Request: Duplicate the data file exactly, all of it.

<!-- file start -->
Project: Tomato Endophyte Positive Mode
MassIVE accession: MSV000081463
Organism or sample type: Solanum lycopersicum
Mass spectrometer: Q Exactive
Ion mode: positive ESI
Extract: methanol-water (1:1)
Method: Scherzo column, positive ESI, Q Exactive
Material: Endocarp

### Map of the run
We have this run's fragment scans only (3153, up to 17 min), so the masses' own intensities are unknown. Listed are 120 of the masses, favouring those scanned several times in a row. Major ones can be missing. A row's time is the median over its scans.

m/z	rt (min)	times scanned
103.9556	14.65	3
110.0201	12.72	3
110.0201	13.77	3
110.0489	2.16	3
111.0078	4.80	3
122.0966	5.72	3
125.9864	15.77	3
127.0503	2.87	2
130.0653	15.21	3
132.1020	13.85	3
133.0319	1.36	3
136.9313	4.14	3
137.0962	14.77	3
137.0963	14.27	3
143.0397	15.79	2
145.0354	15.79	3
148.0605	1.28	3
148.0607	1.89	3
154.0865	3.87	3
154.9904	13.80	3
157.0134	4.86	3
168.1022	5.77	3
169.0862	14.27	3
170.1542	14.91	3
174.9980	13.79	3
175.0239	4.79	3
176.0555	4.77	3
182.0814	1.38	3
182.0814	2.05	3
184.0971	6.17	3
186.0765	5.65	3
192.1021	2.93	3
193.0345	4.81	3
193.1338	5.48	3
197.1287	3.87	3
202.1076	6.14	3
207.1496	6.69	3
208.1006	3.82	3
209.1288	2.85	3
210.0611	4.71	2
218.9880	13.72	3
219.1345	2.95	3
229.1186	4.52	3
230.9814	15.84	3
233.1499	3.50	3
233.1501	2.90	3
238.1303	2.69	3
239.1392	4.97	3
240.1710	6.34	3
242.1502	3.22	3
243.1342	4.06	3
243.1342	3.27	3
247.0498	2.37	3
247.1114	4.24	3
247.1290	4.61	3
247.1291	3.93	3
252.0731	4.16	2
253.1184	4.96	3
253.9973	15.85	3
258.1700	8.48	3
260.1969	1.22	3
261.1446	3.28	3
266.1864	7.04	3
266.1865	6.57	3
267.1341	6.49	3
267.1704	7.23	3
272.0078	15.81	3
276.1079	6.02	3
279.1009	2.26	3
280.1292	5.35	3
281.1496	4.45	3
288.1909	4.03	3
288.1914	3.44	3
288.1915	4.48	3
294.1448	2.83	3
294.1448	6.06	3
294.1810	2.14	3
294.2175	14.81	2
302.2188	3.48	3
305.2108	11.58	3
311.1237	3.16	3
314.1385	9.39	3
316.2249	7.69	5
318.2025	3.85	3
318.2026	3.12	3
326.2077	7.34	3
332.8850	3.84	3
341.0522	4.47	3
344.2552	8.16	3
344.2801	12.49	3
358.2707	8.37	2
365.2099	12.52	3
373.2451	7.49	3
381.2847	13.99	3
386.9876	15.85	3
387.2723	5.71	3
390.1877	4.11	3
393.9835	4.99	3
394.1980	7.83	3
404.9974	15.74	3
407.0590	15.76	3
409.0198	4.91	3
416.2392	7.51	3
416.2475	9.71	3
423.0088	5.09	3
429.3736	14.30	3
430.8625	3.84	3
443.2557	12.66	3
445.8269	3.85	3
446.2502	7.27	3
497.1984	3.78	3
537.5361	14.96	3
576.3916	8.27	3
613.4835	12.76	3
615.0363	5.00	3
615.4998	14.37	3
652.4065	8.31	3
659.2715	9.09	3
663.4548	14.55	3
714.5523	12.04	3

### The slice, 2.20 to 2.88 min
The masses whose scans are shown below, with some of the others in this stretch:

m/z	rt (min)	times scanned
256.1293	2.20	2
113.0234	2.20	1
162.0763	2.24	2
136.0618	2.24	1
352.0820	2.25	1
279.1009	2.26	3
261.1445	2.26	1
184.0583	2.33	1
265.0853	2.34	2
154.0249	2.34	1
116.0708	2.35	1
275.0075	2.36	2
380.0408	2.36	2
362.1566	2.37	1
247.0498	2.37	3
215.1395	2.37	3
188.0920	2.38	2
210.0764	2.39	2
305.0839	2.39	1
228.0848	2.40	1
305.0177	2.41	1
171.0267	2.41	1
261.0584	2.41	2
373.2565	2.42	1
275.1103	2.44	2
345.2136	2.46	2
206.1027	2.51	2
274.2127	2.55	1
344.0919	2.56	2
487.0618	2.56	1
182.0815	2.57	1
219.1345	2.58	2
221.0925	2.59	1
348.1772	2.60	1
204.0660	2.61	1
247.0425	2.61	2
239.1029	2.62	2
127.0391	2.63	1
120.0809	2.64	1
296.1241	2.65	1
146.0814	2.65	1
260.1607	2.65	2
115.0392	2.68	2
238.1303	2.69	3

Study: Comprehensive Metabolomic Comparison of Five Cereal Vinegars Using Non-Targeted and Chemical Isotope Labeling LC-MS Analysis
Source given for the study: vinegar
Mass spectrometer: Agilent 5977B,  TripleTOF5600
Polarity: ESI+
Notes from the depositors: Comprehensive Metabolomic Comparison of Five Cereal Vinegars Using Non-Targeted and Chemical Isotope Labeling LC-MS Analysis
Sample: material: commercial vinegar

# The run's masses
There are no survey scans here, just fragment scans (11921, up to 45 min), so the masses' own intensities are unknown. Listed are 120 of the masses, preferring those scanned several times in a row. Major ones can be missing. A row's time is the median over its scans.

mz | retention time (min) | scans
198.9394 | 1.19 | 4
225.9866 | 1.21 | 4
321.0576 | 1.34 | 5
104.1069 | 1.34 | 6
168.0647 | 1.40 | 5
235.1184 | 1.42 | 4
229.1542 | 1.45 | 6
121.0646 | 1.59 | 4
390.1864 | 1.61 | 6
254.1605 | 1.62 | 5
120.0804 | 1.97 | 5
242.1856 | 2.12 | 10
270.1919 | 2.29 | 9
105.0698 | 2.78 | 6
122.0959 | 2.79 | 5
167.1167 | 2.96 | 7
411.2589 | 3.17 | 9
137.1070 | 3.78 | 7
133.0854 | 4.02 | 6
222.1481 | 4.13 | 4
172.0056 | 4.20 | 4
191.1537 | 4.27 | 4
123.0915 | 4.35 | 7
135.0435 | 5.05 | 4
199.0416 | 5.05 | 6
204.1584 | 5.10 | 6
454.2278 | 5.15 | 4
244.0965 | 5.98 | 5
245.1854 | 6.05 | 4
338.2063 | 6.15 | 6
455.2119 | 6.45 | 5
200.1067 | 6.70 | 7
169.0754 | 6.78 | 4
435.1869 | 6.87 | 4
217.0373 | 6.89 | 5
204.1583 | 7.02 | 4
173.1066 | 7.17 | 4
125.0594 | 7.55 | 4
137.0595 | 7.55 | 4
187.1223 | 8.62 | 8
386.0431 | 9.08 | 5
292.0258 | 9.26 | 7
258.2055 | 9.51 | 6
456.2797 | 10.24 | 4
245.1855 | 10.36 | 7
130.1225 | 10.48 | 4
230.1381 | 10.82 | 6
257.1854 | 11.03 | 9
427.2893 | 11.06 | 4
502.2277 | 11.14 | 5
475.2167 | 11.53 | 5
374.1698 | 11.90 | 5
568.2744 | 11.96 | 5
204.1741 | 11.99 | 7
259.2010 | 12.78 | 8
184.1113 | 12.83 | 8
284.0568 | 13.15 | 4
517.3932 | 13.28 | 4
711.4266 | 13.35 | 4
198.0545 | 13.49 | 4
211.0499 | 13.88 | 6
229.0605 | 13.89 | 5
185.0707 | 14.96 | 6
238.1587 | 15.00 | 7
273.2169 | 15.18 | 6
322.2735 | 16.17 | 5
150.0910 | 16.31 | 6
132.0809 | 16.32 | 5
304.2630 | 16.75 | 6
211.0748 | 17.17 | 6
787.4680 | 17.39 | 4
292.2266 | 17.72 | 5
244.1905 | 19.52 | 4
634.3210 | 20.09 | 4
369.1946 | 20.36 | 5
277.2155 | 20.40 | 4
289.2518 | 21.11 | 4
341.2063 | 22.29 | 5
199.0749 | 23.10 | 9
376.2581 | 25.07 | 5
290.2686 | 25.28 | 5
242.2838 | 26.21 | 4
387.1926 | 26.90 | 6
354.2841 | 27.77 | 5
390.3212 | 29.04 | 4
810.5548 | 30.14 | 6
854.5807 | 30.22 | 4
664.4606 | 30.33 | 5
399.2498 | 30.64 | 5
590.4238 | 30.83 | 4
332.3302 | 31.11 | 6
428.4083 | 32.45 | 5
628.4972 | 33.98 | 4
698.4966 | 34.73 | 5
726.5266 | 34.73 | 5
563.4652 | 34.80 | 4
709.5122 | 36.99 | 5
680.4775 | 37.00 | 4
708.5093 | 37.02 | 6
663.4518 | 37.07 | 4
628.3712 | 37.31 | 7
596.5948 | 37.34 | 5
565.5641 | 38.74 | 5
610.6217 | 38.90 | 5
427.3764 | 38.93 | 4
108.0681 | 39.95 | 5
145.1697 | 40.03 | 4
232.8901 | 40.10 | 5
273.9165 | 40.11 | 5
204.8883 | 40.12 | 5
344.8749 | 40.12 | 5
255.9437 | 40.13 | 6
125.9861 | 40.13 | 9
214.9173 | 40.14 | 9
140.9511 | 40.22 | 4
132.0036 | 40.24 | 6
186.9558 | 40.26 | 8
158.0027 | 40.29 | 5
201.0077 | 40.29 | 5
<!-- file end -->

Project: Tomato Endophyte Positive Mode
MassIVE accession: MSV000081463
Organism or sample type: Solanum lycopersicum
Mass spectrometer: Q Exactive
Ion mode: positive ESI
Extract: methanol-water (1:1)
Method: Scherzo column, positive ESI, Q Exactive
Material: Endocarp

### Map of the run
We have this run's fragment scans only (3153, up to 17 min), so the masses' own intensities are unknown. Listed are 120 of the masses, favouring those scanned several times in a row. Major ones can be missing. A row's time is the median over its scans.

m/z	rt (min)	times scanned
103.9556	14.65	3
110.0201	12.72	3
110.0201	13.77	3
110.0489	2.16	3
111.0078	4.80	3
122.0966	5.72	3
125.9864	15.77	3
127.0503	2.87	2
130.0653	15.21	3
132.1020	13.85	3
133.0319	1.36	3
136.9313	4.14	3
137.0962	14.77	3
137.0963	14.27	3
143.0397	15.79	2
145.0354	15.79	3
148.0605	1.28	3
148.0607	1.89	3
154.0865	3.87	3
154.9904	13.80	3
157.0134	4.86	3
168.1022	5.77	3
169.0862	14.27	3
170.1542	14.91	3
174.9980	13.79	3
175.0239	4.79	3
176.0555	4.77	3
182.0814	1.38	3
182.0814	2.05	3
184.0971	6.17	3
186.0765	5.65	3
192.1021	2.93	3
193.0345	4.81	3
193.1338	5.48	3
197.1287	3.87	3
202.1076	6.14	3
207.1496	6.69	3
208.1006	3.82	3
209.1288	2.85	3
210.0611	4.71	2
218.9880	13.72	3
219.1345	2.95	3
229.1186	4.52	3
230.9814	15.84	3
233.1499	3.50	3
233.1501	2.90	3
238.1303	2.69	3
239.1392	4.97	3
240.1710	6.34	3
242.1502	3.22	3
243.1342	4.06	3
243.1342	3.27	3
247.0498	2.37	3
247.1114	4.24	3
247.1290	4.61	3
247.1291	3.93	3
252.0731	4.16	2
253.1184	4.96	3
253.9973	15.85	3
258.1700	8.48	3
260.1969	1.22	3
261.1446	3.28	3
266.1864	7.04	3
266.1865	6.57	3
267.1341	6.49	3
267.1704	7.23	3
272.0078	15.81	3
276.1079	6.02	3
279.1009	2.26	3
280.1292	5.35	3
281.1496	4.45	3
288.1909	4.03	3
288.1914	3.44	3
288.1915	4.48	3
294.1448	2.83	3
294.1448	6.06	3
294.1810	2.14	3
294.2175	14.81	2
302.2188	3.48	3
305.2108	11.58	3
311.1237	3.16	3
314.1385	9.39	3
316.2249	7.69	5
318.2025	3.85	3
318.2026	3.12	3
326.2077	7.34	3
332.8850	3.84	3
341.0522	4.47	3
344.2552	8.16	3
344.2801	12.49	3
358.2707	8.37	2
365.2099	12.52	3
373.2451	7.49	3
381.2847	13.99	3
386.9876	15.85	3
387.2723	5.71	3
390.1877	4.11	3
393.9835	4.99	3
394.1980	7.83	3
404.9974	15.74	3
407.0590	15.76	3
409.0198	4.91	3
416.2392	7.51	3
416.2475	9.71	3
423.0088	5.09	3
429.3736	14.30	3
430.8625	3.84	3
443.2557	12.66	3
445.8269	3.85	3
446.2502	7.27	3
497.1984	3.78	3
537.5361	14.96	3
576.3916	8.27	3
613.4835	12.76	3
615.0363	5.00	3
615.4998	14.37	3
652.4065	8.31	3
659.2715	9.09	3
663.4548	14.55	3
714.5523	12.04	3

### The slice, 2.20 to 2.88 min
The masses whose scans are shown below, with some of the others in this stretch:

m/z	rt (min)	times scanned
256.1293	2.20	2
113.0234	2.20	1
162.0763	2.24	2
136.0618	2.24	1
352.0820	2.25	1
279.1009	2.26	3
261.1445	2.26	1
184.0583	2.33	1
265.0853	2.34	2
154.0249	2.34	1
116.0708	2.35	1
275.0075	2.36	2
380.0408	2.36	2
362.1566	2.37	1
247.0498	2.37	3
215.1395	2.37	3
188.0920	2.38	2
210.0764	2.39	2
305.0839	2.39	1
228.0848	2.40	1
305.0177	2.41	1
171.0267	2.41	1
261.0584	2.41	2
373.2565	2.42	1
275.1103	2.44	2
345.2136	2.46	2
206.1027	2.51	2
274.2127	2.55	1
344.0919	2.56	2
487.0618	2.56	1
182.0815	2.57	1
219.1345	2.58	2
221.0925	2.59	1
348.1772	2.60	1
204.0660	2.61	1
247.0425	2.61	2
239.1029	2.62	2
127.0391	2.63	1
120.0809	2.64	1
296.1241	2.65	1
146.0814	2.65	1
260.1607	2.65	2
115.0392	2.68	2
238.1303	2.69	3

Study: Comprehensive Metabolomic Comparison of Five Cereal Vinegars Using Non-Targeted and Chemical Isotope Labeling LC-MS Analysis
Source given for the study: vinegar
Mass spectrometer: Agilent 5977B,  TripleTOF5600
Polarity: ESI+
Notes from the depositors: Comprehensive Metabolomic Comparison of Five Cereal Vinegars Using Non-Targeted and Chemical Isotope Labeling LC-MS Analysis
Sample: material: commercial vinegar

# The run's masses
There are no survey scans here, just fragment scans (11921, up to 45 min), so the masses' own intensities are unknown. Listed are 120 of the masses, preferring those scanned several times in a row. Major ones can be missing. A row's time is the median over its scans.

mz | retention time (min) | scans
198.9394 | 1.19 | 4
225.9866 | 1.21 | 4
321.0576 | 1.34 | 5
104.1069 | 1.34 | 6
168.0647 | 1.40 | 5
235.1184 | 1.42 | 4
229.1542 | 1.45 | 6
121.0646 | 1.59 | 4
390.1864 | 1.61 | 6
254.1605 | 1.62 | 5
120.0804 | 1.97 | 5
242.1856 | 2.12 | 10
270.1919 | 2.29 | 9
105.0698 | 2.78 | 6
122.0959 | 2.79 | 5
167.1167 | 2.96 | 7
411.2589 | 3.17 | 9
137.1070 | 3.78 | 7
133.0854 | 4.02 | 6
222.1481 | 4.13 | 4
172.0056 | 4.20 | 4
191.1537 | 4.27 | 4
123.0915 | 4.35 | 7
135.0435 | 5.05 | 4
199.0416 | 5.05 | 6
204.1584 | 5.10 | 6
454.2278 | 5.15 | 4
244.0965 | 5.98 | 5
245.1854 | 6.05 | 4
338.2063 | 6.15 | 6
455.2119 | 6.45 | 5
200.1067 | 6.70 | 7
169.0754 | 6.78 | 4
435.1869 | 6.87 | 4
217.0373 | 6.89 | 5
204.1583 | 7.02 | 4
173.1066 | 7.17 | 4
125.0594 | 7.55 | 4
137.0595 | 7.55 | 4
187.1223 | 8.62 | 8
386.0431 | 9.08 | 5
292.0258 | 9.26 | 7
258.2055 | 9.51 | 6
456.2797 | 10.24 | 4
245.1855 | 10.36 | 7
130.1225 | 10.48 | 4
230.1381 | 10.82 | 6
257.1854 | 11.03 | 9
427.2893 | 11.06 | 4
502.2277 | 11.14 | 5
475.2167 | 11.53 | 5
374.1698 | 11.90 | 5
568.2744 | 11.96 | 5
204.1741 | 11.99 | 7
259.2010 | 12.78 | 8
184.1113 | 12.83 | 8
284.0568 | 13.15 | 4
517.3932 | 13.28 | 4
711.4266 | 13.35 | 4
198.0545 | 13.49 | 4
211.0499 | 13.88 | 6
229.0605 | 13.89 | 5
185.0707 | 14.96 | 6
238.1587 | 15.00 | 7
273.2169 | 15.18 | 6
322.2735 | 16.17 | 5
150.0910 | 16.31 | 6
132.0809 | 16.32 | 5
304.2630 | 16.75 | 6
211.0748 | 17.17 | 6
787.4680 | 17.39 | 4
292.2266 | 17.72 | 5
244.1905 | 19.52 | 4
634.3210 | 20.09 | 4
369.1946 | 20.36 | 5
277.2155 | 20.40 | 4
289.2518 | 21.11 | 4
341.2063 | 22.29 | 5
199.0749 | 23.10 | 9
376.2581 | 25.07 | 5
290.2686 | 25.28 | 5
242.2838 | 26.21 | 4
387.1926 | 26.90 | 6
354.2841 | 27.77 | 5
390.3212 | 29.04 | 4
810.5548 | 30.14 | 6
854.5807 | 30.22 | 4
664.4606 | 30.33 | 5
399.2498 | 30.64 | 5
590.4238 | 30.83 | 4
332.3302 | 31.11 | 6
428.4083 | 32.45 | 5
628.4972 | 33.98 | 4
698.4966 | 34.73 | 5
726.5266 | 34.73 | 5
563.4652 | 34.80 | 4
709.5122 | 36.99 | 5
680.4775 | 37.00 | 4
708.5093 | 37.02 | 6
663.4518 | 37.07 | 4
628.3712 | 37.31 | 7
596.5948 | 37.34 | 5
565.5641 | 38.74 | 5
610.6217 | 38.90 | 5
427.3764 | 38.93 | 4
108.0681 | 39.95 | 5
145.1697 | 40.03 | 4
232.8901 | 40.10 | 5
273.9165 | 40.11 | 5
204.8883 | 40.12 | 5
344.8749 | 40.12 | 5
255.9437 | 40.13 | 6
125.9861 | 40.13 | 9
214.9173 | 40.14 | 9
140.9511 | 40.22 | 4
132.0036 | 40.24 | 6
186.9558 | 40.26 | 8
158.0027 | 40.29 | 5
201.0077 | 40.29 | 5